| Overview of ticket printing 1984
The LAOOC developed a unique system for processing orders which represented a departure from the prevailing practice of producing preprinted physical tickets whereby each individual order had to be filled by tedious and error-prone manual methods. The new approach, for the first time, combined modern computer technology with the latest developments in printing technology. The result was the printing of custom tickets for each order.
Ticket printing involved the following steps:
The remarkable feature of the LAOOC's ticket printing system was the ability to print customized tickets. After receipt of the raw, unprinted ticket stock, the computerized ticket printing machinery read information off of the print tape which allowed it to imprint the raw stock with the appropriate sport pictogram, session, day, date and time, price, event, location and seat assignment. For tickets ordered by mail, the tape also provided the purchaser's name which was imprinted in the lower left hand corner of each ticket. The print tapes allowed printing of eight tickets at a time, each of which was part of a different order. Thus, the orders of eight persons who had each purchased ten tickets were printed simultaneously on ten sheets of eightticket stock. The ten sheets were then cut to form the ticket package for each person. This ten-sheet print process was much faster than the conventional method of printing the 80 tickets involved individually.
The largest problem in the printing process was related to the receipt of print tapes from the computer center. The ticketing computer system, because of the complex sorting requirement of the print process, could not always create print tapes in advance of the completion of printing the prior tapes. This resulted in a start/ stop type of print operation while waiting for more tapes to be produced. Another problem inherent in the printing operation concerned the possibility of printing duplicate tickets.
This could occur whenever it was necessary to restart the machine following a stoppage. Stoppages were fairly frequent because of paper jams or other causes. Extreme vigilance was necessary to detect the printing of duplicate tickets. In several instances duplicate tickets were discovered during the final audit process. The final phase of the process required the application of registered mail labels to the ticket envelopes for delivery through the United States Postal Service. This process required large amounts of manpower and could not be mechanized.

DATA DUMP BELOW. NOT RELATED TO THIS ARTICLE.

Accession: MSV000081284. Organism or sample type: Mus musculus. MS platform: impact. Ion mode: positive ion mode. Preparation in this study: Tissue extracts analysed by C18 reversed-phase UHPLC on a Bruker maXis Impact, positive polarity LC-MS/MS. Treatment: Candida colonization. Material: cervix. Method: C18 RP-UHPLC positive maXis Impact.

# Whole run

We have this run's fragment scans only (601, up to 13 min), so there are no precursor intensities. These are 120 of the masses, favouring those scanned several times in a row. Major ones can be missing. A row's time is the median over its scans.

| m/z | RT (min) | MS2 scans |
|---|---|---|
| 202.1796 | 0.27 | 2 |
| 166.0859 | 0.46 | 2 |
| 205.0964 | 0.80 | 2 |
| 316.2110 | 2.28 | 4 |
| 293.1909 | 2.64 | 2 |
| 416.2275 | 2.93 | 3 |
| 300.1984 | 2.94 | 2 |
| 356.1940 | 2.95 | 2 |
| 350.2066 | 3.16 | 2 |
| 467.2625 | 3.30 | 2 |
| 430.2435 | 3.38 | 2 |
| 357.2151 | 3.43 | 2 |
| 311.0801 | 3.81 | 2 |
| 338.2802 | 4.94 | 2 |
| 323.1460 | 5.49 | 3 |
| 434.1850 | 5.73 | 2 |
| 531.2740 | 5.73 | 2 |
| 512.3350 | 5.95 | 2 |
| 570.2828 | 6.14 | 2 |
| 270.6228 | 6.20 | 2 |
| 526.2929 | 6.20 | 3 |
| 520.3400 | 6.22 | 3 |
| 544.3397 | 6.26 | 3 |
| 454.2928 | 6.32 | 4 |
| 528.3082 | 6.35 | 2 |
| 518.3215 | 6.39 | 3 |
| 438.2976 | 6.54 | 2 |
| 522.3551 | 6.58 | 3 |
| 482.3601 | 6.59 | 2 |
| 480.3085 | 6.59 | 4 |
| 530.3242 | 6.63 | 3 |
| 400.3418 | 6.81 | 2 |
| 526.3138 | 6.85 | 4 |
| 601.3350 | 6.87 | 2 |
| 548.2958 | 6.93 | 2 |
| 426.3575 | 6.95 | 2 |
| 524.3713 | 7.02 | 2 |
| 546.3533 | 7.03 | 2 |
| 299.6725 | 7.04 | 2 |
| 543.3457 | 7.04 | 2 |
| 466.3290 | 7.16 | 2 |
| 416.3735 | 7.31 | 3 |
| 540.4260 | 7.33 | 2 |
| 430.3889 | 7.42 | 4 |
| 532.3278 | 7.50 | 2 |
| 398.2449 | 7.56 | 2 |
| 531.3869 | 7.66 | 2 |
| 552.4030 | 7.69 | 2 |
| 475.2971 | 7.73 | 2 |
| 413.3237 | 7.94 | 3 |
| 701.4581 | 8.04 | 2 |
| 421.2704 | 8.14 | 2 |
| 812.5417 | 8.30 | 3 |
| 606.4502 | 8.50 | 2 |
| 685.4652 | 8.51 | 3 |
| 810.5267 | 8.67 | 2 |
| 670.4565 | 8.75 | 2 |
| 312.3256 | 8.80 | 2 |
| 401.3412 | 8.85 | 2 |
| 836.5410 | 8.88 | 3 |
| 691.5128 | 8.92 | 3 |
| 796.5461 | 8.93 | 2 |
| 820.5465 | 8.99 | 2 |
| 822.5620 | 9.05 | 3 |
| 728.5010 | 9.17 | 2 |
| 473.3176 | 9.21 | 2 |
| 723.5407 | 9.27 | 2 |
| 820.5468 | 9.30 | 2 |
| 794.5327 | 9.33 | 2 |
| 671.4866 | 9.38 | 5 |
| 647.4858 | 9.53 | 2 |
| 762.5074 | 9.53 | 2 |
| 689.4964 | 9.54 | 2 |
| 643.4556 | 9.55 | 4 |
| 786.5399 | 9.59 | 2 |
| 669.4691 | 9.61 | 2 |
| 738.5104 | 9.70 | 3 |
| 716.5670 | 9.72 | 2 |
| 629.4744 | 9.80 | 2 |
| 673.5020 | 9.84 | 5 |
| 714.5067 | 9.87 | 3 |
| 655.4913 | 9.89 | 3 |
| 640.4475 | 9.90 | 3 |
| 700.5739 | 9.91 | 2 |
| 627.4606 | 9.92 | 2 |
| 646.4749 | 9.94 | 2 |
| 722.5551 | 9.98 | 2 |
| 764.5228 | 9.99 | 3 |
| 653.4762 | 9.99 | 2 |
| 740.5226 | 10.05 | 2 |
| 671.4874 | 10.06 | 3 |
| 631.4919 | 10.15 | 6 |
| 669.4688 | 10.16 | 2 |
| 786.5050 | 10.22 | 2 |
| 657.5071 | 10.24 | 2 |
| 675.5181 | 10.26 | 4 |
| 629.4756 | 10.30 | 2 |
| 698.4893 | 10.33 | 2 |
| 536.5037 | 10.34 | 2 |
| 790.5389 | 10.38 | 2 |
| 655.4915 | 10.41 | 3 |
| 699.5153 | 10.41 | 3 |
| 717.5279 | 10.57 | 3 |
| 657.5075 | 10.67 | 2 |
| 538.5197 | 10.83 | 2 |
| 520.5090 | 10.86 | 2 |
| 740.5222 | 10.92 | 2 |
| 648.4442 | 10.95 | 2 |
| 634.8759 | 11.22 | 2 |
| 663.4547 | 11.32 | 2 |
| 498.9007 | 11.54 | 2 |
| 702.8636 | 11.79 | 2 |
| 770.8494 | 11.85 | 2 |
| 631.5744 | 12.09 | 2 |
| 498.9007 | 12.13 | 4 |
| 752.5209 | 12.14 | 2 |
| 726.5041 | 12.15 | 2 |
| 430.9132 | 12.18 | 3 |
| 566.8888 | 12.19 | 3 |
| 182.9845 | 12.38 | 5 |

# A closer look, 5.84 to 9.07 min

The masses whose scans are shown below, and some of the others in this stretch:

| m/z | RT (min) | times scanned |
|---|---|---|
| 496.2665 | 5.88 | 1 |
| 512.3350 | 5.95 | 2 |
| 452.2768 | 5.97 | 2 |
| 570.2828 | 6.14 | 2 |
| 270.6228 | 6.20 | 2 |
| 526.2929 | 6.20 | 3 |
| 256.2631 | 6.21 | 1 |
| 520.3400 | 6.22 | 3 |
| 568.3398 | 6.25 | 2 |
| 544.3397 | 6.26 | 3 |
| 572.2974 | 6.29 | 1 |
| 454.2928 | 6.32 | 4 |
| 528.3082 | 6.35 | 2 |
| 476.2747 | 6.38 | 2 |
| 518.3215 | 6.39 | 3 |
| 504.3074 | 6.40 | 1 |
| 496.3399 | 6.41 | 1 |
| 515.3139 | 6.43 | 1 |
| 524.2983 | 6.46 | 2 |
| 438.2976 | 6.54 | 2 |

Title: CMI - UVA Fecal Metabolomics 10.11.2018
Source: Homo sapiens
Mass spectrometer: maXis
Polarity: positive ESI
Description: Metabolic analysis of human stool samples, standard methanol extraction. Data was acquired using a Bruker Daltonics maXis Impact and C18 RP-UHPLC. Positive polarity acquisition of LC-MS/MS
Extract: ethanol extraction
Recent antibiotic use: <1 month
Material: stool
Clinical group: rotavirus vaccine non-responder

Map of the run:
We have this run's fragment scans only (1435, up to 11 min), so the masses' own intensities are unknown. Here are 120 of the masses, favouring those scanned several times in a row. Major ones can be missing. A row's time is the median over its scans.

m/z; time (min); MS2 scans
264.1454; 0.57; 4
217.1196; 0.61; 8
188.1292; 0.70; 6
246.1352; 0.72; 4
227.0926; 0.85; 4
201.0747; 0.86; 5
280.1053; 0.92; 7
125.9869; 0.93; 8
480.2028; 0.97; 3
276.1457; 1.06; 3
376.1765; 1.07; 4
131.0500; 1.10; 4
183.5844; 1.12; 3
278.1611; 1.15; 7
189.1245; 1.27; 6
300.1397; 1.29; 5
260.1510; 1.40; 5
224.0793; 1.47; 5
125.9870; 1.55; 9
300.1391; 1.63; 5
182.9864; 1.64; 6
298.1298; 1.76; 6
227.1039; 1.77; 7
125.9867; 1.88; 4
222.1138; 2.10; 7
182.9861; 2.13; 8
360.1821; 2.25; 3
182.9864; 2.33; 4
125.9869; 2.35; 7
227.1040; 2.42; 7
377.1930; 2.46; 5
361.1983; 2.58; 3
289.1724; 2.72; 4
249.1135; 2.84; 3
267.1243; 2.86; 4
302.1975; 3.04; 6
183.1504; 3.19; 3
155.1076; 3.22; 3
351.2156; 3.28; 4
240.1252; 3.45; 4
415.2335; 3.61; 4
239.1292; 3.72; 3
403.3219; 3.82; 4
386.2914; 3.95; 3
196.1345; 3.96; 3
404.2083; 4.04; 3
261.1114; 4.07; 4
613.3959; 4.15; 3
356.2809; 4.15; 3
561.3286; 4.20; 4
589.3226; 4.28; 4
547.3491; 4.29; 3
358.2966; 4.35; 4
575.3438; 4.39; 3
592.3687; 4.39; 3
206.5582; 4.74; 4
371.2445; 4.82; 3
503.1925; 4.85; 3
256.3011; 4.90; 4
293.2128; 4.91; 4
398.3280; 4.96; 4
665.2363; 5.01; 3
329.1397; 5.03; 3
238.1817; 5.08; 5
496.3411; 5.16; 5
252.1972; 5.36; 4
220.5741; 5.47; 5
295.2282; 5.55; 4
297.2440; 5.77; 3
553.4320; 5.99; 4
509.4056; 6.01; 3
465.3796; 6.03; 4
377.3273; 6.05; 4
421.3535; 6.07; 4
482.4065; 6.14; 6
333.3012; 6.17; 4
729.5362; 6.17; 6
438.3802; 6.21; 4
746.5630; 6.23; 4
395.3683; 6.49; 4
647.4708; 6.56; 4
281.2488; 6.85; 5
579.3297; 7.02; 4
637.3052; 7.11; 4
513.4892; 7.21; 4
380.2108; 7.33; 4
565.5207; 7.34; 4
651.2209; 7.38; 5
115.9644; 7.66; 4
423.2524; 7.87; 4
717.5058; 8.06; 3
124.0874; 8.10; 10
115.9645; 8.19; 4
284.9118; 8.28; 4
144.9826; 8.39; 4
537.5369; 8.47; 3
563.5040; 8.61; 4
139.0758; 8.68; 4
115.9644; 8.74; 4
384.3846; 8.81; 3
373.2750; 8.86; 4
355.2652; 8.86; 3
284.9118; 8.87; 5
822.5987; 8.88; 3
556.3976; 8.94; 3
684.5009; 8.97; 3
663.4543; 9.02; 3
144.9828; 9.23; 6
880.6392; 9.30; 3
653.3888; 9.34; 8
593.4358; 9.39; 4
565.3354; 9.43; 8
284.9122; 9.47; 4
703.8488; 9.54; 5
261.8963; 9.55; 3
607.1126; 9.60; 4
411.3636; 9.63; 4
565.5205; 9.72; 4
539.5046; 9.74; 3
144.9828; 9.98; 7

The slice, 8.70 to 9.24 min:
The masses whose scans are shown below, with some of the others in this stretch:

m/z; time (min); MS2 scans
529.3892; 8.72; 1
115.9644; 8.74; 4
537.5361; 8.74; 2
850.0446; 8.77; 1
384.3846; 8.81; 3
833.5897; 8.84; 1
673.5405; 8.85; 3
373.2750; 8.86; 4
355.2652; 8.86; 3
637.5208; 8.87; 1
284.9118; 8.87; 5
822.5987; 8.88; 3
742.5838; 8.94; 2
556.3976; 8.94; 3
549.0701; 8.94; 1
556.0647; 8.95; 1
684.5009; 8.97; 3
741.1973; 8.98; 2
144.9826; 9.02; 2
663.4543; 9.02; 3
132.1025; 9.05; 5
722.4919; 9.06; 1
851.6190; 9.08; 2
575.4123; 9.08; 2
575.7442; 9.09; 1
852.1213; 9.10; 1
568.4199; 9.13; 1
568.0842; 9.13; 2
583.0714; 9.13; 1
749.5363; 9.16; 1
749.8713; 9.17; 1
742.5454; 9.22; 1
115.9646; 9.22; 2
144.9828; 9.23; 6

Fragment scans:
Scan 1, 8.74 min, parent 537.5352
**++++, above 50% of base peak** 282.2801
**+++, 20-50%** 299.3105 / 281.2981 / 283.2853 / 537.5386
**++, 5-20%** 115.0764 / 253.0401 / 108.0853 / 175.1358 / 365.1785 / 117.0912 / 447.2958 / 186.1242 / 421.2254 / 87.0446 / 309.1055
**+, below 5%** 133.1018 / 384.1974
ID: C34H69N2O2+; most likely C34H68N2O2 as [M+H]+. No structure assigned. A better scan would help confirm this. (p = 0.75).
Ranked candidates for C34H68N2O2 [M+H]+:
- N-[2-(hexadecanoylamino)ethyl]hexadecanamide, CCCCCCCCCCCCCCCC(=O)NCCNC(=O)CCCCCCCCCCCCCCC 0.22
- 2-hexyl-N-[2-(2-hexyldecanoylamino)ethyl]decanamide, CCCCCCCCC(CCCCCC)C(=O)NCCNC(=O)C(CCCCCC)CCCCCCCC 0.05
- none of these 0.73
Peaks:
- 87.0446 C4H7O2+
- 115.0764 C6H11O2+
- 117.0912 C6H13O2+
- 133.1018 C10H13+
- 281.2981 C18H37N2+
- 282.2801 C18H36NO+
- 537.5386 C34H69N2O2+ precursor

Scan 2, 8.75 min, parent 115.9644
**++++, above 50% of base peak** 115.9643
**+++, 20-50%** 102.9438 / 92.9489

Tickets for prior Games were preprinted in advance of sale and normally included a different ticket stock for each sport or venue. Since the LAOOC's ticket system printed tickets to customer order, separate ticket stock for each sport could not be produced. Consequently, with the exception of the Opening Ceremonies ticket, all ticket stock printed through the main system was the same. Variable data was printed for each individual order and included sport, date, time, venue, seat location, customer name, customer order number, sport pictogram and event code.
The ticket design included a festive rainbow tint to coordinate with the overall Look of the Games. Security features included a watermark imbedded in the ticket stock and a recently developed ink which disappeared when heat was applied. The color would disappear and then return to its normal state when the heat was removed. The latter anti-counterfeiting feature was significant since the ink was new on the market and had not been used commercially in the United States prior to the 1984 Olympic Games. Tickets were bound in a binder which was color coordinated with the tickets.
Separate ticket stock was designed for over-the-counter sales of football tickets for matches held at sites outside of Los Angeles. These tickets contained minimal security features since the LAOOC did not believe there was any economic benefit to the counterfeiting of these tickets. A third stock was used for Southern California Ticket and Information Center sales. The primary security feature contained in these tickets was metallic lettering which could not be copied by colorreproducing photocopiers presently on the market.
(Source document: Official Report 1984, Vol. 1, page 802)